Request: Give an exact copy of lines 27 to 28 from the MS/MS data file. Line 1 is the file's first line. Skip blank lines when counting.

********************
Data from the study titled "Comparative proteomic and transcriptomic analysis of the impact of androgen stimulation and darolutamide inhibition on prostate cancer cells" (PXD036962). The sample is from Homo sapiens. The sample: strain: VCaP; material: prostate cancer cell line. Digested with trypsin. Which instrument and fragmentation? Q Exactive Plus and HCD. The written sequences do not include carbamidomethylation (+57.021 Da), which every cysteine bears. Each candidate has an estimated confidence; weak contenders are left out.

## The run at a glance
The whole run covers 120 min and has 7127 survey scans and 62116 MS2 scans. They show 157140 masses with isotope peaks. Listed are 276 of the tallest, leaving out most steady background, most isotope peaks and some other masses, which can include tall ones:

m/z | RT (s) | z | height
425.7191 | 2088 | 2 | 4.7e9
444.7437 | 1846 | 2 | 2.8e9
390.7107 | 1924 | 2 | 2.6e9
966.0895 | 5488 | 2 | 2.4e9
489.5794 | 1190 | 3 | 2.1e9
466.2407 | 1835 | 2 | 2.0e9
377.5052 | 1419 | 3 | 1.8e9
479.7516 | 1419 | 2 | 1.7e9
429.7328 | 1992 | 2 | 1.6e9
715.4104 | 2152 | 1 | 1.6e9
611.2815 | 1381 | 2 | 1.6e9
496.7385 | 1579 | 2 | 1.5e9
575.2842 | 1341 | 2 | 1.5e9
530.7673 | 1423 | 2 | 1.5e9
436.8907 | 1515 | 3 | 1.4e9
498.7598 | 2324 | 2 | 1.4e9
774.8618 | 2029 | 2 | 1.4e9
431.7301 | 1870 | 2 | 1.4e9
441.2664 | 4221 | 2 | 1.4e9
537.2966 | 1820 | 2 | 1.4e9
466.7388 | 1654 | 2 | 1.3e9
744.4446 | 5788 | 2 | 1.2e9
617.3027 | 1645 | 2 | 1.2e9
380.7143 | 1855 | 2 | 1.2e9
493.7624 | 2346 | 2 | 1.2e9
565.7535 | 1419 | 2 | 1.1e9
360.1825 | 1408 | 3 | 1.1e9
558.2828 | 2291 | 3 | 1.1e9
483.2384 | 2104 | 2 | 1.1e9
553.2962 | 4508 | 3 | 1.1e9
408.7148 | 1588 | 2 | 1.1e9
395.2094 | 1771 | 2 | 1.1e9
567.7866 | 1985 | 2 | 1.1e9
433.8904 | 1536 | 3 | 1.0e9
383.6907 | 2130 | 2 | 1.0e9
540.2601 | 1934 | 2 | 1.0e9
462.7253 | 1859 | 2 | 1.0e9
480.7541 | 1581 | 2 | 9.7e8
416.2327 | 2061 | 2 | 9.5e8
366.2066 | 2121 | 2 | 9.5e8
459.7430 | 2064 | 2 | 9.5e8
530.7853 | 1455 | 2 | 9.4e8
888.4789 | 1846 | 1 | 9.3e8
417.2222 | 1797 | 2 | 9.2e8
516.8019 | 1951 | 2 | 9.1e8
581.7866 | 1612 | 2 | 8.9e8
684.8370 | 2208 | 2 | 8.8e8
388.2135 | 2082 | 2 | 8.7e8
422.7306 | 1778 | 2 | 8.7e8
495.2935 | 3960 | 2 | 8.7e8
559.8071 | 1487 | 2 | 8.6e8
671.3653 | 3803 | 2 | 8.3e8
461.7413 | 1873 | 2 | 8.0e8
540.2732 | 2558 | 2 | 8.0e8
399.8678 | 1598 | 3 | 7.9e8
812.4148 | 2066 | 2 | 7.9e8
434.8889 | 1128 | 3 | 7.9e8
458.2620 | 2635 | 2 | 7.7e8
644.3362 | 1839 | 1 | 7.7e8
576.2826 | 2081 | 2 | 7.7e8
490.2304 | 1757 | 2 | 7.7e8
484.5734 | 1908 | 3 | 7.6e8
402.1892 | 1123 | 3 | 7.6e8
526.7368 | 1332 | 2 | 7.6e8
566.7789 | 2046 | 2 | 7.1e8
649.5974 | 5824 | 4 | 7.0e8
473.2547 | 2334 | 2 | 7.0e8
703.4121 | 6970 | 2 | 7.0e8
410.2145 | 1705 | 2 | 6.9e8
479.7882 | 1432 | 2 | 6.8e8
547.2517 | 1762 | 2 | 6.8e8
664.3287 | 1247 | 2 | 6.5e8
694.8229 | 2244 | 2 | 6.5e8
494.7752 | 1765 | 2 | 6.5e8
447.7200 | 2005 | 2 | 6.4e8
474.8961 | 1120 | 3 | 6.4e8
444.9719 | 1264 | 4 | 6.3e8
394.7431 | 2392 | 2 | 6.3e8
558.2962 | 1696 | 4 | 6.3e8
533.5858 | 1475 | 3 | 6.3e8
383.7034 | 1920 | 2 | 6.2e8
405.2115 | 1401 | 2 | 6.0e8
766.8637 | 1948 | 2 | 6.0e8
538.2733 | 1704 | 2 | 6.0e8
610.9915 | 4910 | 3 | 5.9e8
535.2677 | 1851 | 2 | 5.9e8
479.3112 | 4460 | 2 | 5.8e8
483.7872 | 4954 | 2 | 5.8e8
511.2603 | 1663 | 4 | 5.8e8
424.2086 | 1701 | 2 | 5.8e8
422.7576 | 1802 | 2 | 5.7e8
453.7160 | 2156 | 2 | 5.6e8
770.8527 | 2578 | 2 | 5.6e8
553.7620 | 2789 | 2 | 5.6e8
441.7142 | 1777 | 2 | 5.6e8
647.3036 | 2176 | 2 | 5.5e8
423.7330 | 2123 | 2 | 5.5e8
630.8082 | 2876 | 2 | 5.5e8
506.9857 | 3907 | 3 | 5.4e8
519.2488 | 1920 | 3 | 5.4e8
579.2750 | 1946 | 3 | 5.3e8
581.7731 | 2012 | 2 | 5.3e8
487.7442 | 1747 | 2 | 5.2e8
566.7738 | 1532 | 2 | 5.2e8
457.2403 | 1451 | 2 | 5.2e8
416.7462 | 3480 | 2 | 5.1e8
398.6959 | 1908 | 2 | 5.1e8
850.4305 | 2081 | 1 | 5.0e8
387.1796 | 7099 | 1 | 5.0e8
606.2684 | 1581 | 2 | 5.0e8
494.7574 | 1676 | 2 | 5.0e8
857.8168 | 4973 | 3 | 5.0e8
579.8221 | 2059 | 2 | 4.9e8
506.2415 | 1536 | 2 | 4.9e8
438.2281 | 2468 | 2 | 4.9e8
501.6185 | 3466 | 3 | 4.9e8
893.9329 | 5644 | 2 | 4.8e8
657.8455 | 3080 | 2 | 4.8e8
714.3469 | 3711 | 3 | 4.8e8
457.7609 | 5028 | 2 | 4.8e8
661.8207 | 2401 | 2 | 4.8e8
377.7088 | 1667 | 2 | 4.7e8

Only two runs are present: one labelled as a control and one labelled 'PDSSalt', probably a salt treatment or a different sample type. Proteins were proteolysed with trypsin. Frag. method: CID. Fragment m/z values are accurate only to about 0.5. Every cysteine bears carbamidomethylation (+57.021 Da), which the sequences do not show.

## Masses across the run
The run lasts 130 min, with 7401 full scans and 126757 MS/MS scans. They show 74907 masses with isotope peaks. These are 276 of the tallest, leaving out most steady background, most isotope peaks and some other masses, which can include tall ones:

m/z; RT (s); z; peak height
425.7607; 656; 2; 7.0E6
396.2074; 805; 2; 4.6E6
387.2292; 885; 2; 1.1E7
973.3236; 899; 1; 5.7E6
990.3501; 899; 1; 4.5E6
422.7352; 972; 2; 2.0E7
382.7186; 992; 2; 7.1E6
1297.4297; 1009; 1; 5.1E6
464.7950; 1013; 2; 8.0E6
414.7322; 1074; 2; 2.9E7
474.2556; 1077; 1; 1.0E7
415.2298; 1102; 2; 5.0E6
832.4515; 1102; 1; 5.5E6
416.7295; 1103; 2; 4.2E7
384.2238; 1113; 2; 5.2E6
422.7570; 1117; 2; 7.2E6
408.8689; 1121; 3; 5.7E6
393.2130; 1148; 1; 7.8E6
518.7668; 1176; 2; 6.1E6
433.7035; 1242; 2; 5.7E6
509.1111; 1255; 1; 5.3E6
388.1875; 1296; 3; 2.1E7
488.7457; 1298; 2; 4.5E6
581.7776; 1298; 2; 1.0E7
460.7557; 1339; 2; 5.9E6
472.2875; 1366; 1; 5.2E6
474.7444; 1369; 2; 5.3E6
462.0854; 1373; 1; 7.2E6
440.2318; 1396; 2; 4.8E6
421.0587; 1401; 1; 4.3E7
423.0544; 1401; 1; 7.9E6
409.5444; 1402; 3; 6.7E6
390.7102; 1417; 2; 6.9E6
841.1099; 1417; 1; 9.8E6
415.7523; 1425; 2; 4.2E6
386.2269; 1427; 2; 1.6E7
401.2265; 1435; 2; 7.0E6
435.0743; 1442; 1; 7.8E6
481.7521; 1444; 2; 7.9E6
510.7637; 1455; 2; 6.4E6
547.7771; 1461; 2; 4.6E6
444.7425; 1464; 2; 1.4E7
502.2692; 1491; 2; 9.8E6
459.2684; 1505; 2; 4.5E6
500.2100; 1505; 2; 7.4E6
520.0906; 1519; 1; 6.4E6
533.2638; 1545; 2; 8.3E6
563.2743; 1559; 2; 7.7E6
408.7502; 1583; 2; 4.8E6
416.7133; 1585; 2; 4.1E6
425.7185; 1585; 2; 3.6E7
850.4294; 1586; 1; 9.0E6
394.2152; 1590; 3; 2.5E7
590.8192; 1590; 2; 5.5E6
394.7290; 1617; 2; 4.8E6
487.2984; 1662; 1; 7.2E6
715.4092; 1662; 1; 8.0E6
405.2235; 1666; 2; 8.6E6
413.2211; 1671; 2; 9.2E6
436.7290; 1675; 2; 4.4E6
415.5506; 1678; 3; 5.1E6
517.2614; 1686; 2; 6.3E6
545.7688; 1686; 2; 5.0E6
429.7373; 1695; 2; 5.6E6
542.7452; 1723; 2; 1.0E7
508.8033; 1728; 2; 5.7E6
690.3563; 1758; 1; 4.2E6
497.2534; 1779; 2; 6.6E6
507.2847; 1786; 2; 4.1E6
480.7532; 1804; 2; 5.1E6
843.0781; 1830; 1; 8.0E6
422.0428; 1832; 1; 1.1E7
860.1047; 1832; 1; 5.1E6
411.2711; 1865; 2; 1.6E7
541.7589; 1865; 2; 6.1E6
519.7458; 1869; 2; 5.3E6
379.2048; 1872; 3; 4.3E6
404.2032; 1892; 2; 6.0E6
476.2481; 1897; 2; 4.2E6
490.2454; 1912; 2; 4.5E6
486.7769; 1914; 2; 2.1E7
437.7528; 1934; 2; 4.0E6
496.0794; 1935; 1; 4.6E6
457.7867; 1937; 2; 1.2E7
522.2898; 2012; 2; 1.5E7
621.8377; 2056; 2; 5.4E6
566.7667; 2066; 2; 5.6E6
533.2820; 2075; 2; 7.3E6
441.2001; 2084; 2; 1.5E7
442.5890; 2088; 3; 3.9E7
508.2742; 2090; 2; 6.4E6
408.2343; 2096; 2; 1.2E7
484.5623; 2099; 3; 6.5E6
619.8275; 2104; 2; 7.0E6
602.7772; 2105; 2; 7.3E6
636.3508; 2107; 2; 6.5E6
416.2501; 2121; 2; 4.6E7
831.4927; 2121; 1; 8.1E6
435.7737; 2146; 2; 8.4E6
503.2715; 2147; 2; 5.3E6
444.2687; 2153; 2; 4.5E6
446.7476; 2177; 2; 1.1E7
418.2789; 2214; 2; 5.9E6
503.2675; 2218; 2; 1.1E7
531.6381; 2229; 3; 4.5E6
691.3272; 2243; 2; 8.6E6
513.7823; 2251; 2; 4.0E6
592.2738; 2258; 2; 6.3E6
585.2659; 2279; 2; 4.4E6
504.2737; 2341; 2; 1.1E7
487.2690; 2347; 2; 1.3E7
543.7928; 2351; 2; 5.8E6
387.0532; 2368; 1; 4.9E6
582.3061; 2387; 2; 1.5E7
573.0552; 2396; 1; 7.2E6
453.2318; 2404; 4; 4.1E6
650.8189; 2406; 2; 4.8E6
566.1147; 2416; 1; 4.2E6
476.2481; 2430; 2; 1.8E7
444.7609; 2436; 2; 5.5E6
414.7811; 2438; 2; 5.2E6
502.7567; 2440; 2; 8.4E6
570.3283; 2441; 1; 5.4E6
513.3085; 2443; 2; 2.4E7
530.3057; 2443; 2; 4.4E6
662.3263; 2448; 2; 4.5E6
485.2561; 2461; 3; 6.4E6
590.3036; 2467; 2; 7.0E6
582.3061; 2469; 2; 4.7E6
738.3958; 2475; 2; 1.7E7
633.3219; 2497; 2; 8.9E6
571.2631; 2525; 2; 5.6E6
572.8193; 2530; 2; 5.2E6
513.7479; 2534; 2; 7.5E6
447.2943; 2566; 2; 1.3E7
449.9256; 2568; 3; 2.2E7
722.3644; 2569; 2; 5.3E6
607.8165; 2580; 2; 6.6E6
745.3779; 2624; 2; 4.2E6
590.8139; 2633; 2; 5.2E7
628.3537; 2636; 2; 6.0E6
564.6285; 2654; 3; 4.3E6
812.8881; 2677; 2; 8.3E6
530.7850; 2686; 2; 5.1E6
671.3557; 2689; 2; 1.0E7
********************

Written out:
617.3027 | 1645 | 2 | 1.2e9
380.7143 | 1855 | 2 | 1.2e9